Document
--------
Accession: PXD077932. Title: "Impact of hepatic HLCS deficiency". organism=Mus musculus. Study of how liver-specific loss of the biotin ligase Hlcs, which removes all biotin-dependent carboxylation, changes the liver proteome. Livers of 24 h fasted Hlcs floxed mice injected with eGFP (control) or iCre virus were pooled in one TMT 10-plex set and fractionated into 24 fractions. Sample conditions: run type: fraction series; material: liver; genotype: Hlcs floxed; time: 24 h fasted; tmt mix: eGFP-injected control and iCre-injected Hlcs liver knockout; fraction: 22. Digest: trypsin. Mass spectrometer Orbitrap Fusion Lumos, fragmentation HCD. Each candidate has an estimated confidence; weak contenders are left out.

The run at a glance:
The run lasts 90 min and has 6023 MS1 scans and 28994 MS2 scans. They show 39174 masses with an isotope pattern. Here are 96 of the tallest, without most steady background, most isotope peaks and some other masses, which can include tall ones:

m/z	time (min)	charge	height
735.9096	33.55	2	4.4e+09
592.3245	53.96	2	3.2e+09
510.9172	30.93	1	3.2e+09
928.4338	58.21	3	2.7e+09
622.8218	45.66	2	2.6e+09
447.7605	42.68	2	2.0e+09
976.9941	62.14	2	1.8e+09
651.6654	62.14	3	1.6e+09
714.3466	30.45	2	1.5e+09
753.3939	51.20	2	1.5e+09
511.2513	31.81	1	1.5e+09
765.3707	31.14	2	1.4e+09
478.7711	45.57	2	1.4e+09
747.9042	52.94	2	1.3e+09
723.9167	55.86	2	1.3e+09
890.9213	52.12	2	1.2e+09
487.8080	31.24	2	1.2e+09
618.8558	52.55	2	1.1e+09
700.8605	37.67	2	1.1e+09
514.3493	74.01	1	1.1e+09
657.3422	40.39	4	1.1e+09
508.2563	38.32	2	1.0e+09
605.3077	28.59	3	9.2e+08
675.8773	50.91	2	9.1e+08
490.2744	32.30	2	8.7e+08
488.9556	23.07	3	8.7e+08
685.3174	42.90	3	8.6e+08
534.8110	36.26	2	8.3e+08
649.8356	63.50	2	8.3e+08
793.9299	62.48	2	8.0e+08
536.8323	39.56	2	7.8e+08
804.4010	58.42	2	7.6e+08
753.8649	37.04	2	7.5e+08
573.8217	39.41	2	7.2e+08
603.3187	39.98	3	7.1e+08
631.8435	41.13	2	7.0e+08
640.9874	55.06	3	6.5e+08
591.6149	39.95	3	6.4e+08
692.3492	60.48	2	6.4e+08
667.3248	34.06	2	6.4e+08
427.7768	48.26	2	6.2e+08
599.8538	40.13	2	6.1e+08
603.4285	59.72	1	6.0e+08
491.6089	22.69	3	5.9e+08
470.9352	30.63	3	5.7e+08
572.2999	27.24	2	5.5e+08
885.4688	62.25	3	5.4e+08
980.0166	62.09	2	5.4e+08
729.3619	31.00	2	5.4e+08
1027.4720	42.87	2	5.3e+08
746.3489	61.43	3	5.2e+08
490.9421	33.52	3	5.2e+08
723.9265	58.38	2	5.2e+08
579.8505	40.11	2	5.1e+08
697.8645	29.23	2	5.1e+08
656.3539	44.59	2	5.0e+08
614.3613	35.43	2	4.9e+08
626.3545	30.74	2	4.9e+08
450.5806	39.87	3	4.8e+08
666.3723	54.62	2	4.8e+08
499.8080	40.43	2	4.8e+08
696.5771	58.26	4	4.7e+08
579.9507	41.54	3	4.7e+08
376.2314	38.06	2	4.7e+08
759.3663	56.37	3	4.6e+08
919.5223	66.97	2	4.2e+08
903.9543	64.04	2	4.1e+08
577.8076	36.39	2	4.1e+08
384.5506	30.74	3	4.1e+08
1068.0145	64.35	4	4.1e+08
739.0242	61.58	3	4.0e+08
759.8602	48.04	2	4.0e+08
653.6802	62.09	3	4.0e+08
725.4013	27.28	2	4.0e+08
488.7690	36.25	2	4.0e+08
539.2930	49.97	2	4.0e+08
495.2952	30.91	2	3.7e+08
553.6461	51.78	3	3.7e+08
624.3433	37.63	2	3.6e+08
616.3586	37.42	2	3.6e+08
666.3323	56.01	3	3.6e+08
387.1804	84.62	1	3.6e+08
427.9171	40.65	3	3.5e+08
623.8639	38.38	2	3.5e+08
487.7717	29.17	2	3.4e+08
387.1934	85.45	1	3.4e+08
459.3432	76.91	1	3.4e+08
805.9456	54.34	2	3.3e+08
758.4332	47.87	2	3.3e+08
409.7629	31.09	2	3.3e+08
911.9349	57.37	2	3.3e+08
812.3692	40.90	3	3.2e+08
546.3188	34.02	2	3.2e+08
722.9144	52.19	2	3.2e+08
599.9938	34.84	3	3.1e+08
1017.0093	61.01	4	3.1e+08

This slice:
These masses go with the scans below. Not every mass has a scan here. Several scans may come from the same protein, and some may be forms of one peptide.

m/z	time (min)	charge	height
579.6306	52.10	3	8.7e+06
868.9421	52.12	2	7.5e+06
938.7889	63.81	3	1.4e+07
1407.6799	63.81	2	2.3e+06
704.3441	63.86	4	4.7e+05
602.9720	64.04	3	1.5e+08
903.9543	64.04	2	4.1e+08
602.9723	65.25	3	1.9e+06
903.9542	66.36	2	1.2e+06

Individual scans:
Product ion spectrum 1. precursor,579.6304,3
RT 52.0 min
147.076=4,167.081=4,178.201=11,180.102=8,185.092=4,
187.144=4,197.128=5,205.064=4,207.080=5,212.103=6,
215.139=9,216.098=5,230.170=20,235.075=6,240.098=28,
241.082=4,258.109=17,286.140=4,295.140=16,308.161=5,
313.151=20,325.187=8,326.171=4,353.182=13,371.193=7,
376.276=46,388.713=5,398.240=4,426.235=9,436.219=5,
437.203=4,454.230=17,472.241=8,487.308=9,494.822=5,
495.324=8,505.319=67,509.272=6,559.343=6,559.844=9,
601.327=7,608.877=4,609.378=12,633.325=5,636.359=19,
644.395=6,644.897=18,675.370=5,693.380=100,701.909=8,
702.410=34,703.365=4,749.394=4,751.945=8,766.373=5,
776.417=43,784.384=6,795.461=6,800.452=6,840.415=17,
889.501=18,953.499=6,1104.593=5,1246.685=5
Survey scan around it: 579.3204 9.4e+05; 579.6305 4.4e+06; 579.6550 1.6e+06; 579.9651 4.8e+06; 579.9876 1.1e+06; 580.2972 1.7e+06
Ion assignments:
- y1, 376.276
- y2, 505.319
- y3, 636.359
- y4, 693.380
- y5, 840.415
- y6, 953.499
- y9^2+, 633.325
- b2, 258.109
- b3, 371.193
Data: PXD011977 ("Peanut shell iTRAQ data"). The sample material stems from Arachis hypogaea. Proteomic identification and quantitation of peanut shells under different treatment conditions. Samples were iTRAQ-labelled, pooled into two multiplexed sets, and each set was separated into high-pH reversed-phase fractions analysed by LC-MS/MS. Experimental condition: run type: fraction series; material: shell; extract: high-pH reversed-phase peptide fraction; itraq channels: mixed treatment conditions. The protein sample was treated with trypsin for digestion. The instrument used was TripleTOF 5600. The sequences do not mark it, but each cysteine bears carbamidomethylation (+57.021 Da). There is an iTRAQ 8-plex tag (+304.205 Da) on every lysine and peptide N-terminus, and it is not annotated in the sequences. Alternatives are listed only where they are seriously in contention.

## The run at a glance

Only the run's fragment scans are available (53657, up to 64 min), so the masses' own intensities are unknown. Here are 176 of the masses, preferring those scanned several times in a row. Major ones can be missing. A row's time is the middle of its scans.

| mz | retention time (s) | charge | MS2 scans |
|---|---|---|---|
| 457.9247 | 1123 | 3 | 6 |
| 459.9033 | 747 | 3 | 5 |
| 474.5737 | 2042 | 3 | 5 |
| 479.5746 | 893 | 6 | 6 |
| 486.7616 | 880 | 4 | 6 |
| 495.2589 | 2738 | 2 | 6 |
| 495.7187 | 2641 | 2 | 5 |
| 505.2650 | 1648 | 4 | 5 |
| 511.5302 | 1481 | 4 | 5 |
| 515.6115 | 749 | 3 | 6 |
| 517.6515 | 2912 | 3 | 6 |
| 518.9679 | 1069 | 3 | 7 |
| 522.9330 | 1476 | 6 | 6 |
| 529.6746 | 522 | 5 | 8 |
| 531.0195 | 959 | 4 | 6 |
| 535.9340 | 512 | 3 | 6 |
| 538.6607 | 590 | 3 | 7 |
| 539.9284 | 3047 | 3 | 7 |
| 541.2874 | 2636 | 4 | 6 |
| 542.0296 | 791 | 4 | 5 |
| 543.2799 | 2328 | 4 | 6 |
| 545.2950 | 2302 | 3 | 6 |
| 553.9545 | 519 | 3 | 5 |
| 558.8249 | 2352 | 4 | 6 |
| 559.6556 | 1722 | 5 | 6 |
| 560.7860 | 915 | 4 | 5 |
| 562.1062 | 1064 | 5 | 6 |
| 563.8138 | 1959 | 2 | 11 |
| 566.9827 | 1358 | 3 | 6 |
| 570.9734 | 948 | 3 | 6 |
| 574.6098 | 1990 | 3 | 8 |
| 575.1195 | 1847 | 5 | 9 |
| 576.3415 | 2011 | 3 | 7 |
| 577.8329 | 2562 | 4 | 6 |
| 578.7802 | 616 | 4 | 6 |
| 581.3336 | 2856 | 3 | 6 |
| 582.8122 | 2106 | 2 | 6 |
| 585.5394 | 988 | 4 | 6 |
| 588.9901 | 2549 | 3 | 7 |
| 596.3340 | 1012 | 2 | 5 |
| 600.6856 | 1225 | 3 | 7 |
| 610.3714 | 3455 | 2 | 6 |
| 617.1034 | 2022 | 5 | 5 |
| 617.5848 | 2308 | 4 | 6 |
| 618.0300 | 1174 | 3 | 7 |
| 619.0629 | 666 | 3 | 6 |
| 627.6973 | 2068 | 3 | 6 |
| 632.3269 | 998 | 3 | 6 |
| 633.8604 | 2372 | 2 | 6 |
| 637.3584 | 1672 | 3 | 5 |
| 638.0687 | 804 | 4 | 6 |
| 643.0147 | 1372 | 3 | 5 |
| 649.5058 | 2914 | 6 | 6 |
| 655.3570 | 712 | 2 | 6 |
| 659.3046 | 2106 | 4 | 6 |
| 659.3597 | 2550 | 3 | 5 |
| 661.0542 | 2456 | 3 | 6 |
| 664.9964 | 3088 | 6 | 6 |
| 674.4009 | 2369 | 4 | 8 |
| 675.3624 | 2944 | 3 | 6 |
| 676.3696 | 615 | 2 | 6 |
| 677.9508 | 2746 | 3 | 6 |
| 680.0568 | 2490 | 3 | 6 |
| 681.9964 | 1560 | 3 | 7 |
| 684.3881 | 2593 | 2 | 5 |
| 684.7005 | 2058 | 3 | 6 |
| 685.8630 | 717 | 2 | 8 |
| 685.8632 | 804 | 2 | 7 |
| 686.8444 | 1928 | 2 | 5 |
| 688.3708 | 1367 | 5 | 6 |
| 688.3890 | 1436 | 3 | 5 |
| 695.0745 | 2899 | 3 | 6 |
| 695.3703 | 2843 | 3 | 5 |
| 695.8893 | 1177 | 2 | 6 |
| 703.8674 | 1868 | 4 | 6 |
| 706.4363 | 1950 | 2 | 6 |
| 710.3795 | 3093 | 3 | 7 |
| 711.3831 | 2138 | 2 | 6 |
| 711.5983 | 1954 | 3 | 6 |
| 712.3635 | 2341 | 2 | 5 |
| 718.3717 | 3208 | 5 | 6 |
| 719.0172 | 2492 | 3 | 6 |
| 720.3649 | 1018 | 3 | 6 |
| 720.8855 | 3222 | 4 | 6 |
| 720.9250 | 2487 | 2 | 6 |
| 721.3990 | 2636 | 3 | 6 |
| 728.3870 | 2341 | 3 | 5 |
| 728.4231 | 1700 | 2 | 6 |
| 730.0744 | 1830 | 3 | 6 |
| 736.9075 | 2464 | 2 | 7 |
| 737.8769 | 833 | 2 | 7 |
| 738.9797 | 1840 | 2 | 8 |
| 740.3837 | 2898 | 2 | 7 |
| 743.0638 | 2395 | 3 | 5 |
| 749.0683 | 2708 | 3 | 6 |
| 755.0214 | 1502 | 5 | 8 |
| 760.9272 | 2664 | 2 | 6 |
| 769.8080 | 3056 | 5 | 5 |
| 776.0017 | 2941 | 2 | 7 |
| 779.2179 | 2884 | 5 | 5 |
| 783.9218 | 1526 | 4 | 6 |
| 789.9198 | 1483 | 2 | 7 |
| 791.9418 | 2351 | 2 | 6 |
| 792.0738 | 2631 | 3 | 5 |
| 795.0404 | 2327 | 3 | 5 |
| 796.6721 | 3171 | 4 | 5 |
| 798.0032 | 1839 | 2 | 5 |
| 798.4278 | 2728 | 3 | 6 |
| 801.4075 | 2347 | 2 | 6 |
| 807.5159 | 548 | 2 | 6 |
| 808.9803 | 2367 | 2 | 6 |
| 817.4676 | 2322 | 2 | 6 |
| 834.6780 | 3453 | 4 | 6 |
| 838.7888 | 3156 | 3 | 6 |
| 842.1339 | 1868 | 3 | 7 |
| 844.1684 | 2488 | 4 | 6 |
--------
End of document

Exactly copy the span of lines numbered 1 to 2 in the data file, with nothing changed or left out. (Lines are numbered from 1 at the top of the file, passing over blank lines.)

Accession: PXD077932. Title: "Impact of hepatic HLCS deficiency". organism=Mus musculus. Study of how liver-specific loss of the biotin ligase Hlcs, which removes all biotin-dependent carboxylation, changes the liver proteome. Livers of 24 h fasted Hlcs floxed mice injected with eGFP (control) or iCre virus were pooled in one TMT 10-plex set and fractionated into 24 fractions. Sample conditions: run type: fraction series; material: liver; genotype: Hlcs floxed; time: 24 h fasted; tmt mix: eGFP-injected control and iCre-injected Hlcs liver knockout; fraction: 22. Digest: trypsin. Mass spectrometer Orbitrap Fusion Lumos, fragmentation HCD. Each candidate has an estimated confidence; weak contenders are left out.

The run at a glance: